by Alethea Drexler, archives assistant
Figuratively, if not literally.
Actually, we do have a saddle here at the McGovern Historical Research Center. It came with the Methodist Hospital collection, although nobody at Methodist could tell Elizabeth White, at the time it was donated, what was significant about it. They simply insisted it went with the collection and that we would have to take it.
We still don’t know what is significant about it. It’s a mystery, Charlie Brown. Visitors always ask about it and we always have to tell them we just don’t know. Nevertheless, let’s take a look.
This is our little Western saddle. To say it has some miles on it would be an understatement:
Western saddles are descended mostly from Mexican cowboy saddles. They are made of leather flaps attached to a wooden frame. This one is missing several pieces, including its stirrups.
I think it must have belonged to a child. First, it has a 14-inch seat, which is short for a Western saddle and suggests it was meant for a small person. Second, notice that there is a leather strap attached to the front. This isn’t a standard accessory on a Western saddle and I think it was for a child to hold on. I can’t find any other Western saddles with this on it, but I did find some detachable ones for English saddles, which don’t have a horn on the front that a child might hold onto in the absence of a strap.
The long “strings” of leather are decorative, but also serve to hold the layers of leather in place.
I should digress. Before you finish this post, take a minute to look over this diagram of a Western saddle. It will make things easier. The horn, unsurprisingly, is the thing sticking out of the front of the saddle (most saddles are unicorns). Horns are actually for wrapping a rope around when roping calves, not for the rider to hold onto; my riding teacher made me ride bareback if she thought I was getting too much in the habit of holding onto the saddle horn.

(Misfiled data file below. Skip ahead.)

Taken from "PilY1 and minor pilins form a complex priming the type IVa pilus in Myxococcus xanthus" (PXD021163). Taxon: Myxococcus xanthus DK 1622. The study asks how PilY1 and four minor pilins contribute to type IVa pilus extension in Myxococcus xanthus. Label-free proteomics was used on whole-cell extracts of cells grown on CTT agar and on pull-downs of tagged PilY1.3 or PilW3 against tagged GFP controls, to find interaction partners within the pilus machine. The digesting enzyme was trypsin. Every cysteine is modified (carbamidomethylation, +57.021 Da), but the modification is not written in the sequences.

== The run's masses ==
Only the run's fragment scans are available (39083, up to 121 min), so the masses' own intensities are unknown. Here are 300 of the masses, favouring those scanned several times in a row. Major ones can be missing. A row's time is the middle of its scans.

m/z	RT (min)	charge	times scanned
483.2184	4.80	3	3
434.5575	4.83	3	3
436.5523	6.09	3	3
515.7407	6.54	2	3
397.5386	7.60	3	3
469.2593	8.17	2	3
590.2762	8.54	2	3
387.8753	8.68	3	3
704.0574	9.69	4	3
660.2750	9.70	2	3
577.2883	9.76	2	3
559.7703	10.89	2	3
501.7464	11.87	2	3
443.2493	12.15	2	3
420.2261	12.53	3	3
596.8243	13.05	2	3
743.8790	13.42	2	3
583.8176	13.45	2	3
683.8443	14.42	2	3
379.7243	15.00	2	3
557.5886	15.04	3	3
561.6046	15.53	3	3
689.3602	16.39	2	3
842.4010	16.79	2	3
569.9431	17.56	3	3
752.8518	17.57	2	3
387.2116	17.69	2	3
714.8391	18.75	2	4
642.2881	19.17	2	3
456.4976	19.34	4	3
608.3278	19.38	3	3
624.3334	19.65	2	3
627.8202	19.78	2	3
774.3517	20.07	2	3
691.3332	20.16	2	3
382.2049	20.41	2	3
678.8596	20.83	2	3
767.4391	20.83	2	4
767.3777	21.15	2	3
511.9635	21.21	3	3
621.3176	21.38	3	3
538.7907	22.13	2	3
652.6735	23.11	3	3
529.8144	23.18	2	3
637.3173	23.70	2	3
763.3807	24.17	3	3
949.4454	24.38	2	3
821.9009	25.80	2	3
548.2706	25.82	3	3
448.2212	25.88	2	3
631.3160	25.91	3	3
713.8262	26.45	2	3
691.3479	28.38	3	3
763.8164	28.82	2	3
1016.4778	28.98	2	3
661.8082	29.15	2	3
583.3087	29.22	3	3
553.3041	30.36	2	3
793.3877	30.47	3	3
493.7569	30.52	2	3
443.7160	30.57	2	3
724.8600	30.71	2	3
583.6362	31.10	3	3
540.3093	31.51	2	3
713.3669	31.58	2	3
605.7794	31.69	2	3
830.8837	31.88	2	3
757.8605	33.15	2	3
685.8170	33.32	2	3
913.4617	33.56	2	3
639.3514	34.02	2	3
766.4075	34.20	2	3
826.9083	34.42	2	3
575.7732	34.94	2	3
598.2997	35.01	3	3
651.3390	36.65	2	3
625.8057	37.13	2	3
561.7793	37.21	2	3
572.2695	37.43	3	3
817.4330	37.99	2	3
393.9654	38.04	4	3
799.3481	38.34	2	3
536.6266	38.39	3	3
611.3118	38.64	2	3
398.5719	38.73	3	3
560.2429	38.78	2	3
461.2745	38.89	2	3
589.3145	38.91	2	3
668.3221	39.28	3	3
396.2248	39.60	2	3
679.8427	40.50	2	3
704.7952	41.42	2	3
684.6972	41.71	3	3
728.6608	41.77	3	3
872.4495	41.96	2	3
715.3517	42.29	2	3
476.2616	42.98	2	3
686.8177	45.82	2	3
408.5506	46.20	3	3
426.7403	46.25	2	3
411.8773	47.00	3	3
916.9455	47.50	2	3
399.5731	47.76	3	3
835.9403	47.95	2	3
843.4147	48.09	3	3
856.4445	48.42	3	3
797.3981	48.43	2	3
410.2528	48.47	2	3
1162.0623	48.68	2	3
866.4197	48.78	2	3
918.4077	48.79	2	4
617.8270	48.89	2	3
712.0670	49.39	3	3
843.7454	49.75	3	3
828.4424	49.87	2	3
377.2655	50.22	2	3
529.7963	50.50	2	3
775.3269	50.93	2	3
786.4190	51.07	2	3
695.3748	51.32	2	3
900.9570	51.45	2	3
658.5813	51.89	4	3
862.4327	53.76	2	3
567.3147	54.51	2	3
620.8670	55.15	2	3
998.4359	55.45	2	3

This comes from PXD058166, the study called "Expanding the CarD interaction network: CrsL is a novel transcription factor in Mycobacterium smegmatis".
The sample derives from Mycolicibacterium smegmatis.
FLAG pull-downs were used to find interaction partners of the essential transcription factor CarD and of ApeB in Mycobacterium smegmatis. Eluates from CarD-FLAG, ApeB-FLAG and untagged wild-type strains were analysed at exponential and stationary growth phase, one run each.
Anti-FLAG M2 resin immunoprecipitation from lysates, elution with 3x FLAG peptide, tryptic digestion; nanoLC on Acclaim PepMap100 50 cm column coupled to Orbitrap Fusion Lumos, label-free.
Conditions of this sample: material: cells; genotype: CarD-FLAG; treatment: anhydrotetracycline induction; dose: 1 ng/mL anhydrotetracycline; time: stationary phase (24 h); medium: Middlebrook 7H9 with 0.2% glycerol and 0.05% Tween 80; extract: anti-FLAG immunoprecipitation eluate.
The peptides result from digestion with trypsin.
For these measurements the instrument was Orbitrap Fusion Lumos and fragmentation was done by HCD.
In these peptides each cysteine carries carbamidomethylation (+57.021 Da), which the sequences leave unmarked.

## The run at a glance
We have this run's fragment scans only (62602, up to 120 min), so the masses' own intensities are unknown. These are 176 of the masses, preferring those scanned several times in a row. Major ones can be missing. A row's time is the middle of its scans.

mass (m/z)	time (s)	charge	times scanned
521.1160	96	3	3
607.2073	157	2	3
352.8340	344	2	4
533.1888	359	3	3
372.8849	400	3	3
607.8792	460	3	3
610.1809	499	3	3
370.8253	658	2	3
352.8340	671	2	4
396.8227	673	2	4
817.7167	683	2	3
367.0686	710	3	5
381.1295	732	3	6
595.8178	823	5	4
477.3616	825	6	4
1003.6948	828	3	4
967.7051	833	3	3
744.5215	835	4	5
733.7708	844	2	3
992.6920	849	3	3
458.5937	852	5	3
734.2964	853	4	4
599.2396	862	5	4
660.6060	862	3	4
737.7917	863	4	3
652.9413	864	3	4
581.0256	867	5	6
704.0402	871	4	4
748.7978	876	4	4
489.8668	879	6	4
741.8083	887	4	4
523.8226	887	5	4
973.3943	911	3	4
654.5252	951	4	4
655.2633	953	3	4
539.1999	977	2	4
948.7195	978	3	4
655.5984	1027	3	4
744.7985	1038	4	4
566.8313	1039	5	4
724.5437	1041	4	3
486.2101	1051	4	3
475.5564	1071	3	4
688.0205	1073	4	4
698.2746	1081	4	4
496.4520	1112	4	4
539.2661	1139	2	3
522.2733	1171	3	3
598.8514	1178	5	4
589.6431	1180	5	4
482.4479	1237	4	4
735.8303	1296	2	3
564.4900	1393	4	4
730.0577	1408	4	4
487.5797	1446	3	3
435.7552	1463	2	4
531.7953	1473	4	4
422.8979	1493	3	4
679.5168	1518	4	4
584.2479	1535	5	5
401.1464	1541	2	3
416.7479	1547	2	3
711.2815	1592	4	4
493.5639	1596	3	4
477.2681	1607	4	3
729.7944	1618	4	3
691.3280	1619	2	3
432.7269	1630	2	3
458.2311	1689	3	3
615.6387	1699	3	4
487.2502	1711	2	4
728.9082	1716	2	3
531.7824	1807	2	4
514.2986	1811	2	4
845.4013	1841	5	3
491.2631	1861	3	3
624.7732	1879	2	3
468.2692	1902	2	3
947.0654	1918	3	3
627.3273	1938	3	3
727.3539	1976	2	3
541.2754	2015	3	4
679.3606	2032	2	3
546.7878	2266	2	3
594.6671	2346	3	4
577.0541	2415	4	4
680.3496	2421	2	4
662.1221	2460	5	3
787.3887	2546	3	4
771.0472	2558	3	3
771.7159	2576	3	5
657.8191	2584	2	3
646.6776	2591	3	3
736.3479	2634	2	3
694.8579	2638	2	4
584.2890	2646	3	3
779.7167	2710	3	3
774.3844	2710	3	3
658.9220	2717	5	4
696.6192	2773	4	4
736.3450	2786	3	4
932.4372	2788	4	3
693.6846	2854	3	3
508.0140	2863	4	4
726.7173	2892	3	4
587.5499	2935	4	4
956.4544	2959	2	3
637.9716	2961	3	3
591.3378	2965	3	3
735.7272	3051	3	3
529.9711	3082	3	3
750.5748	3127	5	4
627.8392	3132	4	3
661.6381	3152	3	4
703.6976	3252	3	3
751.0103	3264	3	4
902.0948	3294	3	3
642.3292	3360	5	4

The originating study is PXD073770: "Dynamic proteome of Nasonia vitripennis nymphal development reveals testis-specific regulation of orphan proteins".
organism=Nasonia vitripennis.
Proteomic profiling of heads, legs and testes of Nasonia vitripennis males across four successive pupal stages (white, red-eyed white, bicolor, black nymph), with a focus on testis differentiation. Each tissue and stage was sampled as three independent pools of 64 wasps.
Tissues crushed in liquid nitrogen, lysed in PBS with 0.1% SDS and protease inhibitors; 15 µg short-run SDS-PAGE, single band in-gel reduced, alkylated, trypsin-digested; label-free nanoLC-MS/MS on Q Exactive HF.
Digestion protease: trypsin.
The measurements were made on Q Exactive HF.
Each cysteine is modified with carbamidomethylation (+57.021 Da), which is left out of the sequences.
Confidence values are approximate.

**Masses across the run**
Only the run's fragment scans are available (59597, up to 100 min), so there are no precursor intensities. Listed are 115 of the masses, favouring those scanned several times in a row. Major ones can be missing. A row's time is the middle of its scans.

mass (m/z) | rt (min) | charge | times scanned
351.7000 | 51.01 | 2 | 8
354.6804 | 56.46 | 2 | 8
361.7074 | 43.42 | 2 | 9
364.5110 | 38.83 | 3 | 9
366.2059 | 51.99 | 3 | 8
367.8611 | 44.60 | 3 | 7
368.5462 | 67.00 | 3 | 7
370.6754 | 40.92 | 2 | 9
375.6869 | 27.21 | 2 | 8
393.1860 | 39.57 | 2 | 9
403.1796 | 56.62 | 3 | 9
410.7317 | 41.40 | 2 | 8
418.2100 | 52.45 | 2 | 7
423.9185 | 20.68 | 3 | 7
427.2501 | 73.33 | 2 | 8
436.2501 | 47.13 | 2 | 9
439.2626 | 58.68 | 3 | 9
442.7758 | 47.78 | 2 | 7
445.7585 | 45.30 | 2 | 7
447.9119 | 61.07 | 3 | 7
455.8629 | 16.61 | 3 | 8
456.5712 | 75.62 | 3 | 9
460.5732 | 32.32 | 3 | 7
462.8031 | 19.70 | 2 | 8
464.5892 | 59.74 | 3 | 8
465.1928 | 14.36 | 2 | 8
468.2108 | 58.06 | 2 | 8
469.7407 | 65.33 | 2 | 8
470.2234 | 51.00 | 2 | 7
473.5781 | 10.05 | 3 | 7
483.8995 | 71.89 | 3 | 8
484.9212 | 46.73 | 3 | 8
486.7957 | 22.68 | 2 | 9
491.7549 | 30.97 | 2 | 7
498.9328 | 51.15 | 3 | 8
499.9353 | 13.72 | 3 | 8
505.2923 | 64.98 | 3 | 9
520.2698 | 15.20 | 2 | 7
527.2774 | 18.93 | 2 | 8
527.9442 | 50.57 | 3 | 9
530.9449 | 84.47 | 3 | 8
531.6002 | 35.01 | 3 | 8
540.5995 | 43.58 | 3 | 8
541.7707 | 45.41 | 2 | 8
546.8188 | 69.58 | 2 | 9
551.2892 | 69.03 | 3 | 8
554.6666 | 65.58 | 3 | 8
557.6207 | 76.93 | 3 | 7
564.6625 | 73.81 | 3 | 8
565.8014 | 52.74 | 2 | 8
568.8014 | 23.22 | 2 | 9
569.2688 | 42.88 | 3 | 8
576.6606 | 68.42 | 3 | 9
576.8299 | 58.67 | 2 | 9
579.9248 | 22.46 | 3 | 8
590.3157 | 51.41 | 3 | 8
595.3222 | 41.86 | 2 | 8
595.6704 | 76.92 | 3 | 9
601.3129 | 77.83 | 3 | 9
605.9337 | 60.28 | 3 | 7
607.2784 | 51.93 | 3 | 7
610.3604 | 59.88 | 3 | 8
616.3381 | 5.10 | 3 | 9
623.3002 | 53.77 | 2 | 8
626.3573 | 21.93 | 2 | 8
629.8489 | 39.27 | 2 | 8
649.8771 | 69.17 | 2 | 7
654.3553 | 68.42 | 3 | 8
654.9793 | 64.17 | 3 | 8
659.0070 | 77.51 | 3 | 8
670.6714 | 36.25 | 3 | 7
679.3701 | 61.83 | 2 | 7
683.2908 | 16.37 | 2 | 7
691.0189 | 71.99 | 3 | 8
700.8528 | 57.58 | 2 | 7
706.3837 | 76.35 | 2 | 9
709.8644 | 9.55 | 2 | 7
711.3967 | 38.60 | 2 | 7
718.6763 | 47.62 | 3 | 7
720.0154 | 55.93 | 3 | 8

The fork is the arched piece in the front of the saddle.
This saddle is in pretty rough shape, both because it seems to have been used a lot and because it’s old and hasn’t been maintained in a long time. Interestingly, it still smells like a saddle: Like leather and a bit like sweat. I’m not kidding.
It has a smooth leather seat and the tooling [stamped or carved into the leather] pattern is almost worn off. Somebody rode in this a lot. Maybe generations of somebodies.
Part of the rigging–the straps and rings that hold the saddle onto the horse’s back–is missing, which means we can see the saddle tree:
This one is rawhide over wood. The wooden tree is covered in wet rawhide, which shrinks as it dries and holds the tree together tightly, but not too rigidly. This also works for chair seats: The rawhide seat tightens and holds the wooden chair together.
Saddles are often stamped with a maker’s mark but I couldn’t find one on this; either it doesn’t have one or it’s become illegible with age. Some other antique saddles can be seen here; the Frazier saddle at the bottom of the page is a little like ours, although I have no way of knowing how old ours actually is.
 Horse Saddle Shop
 Horse Saddle Shop
 Fort Tumbleweed sales page.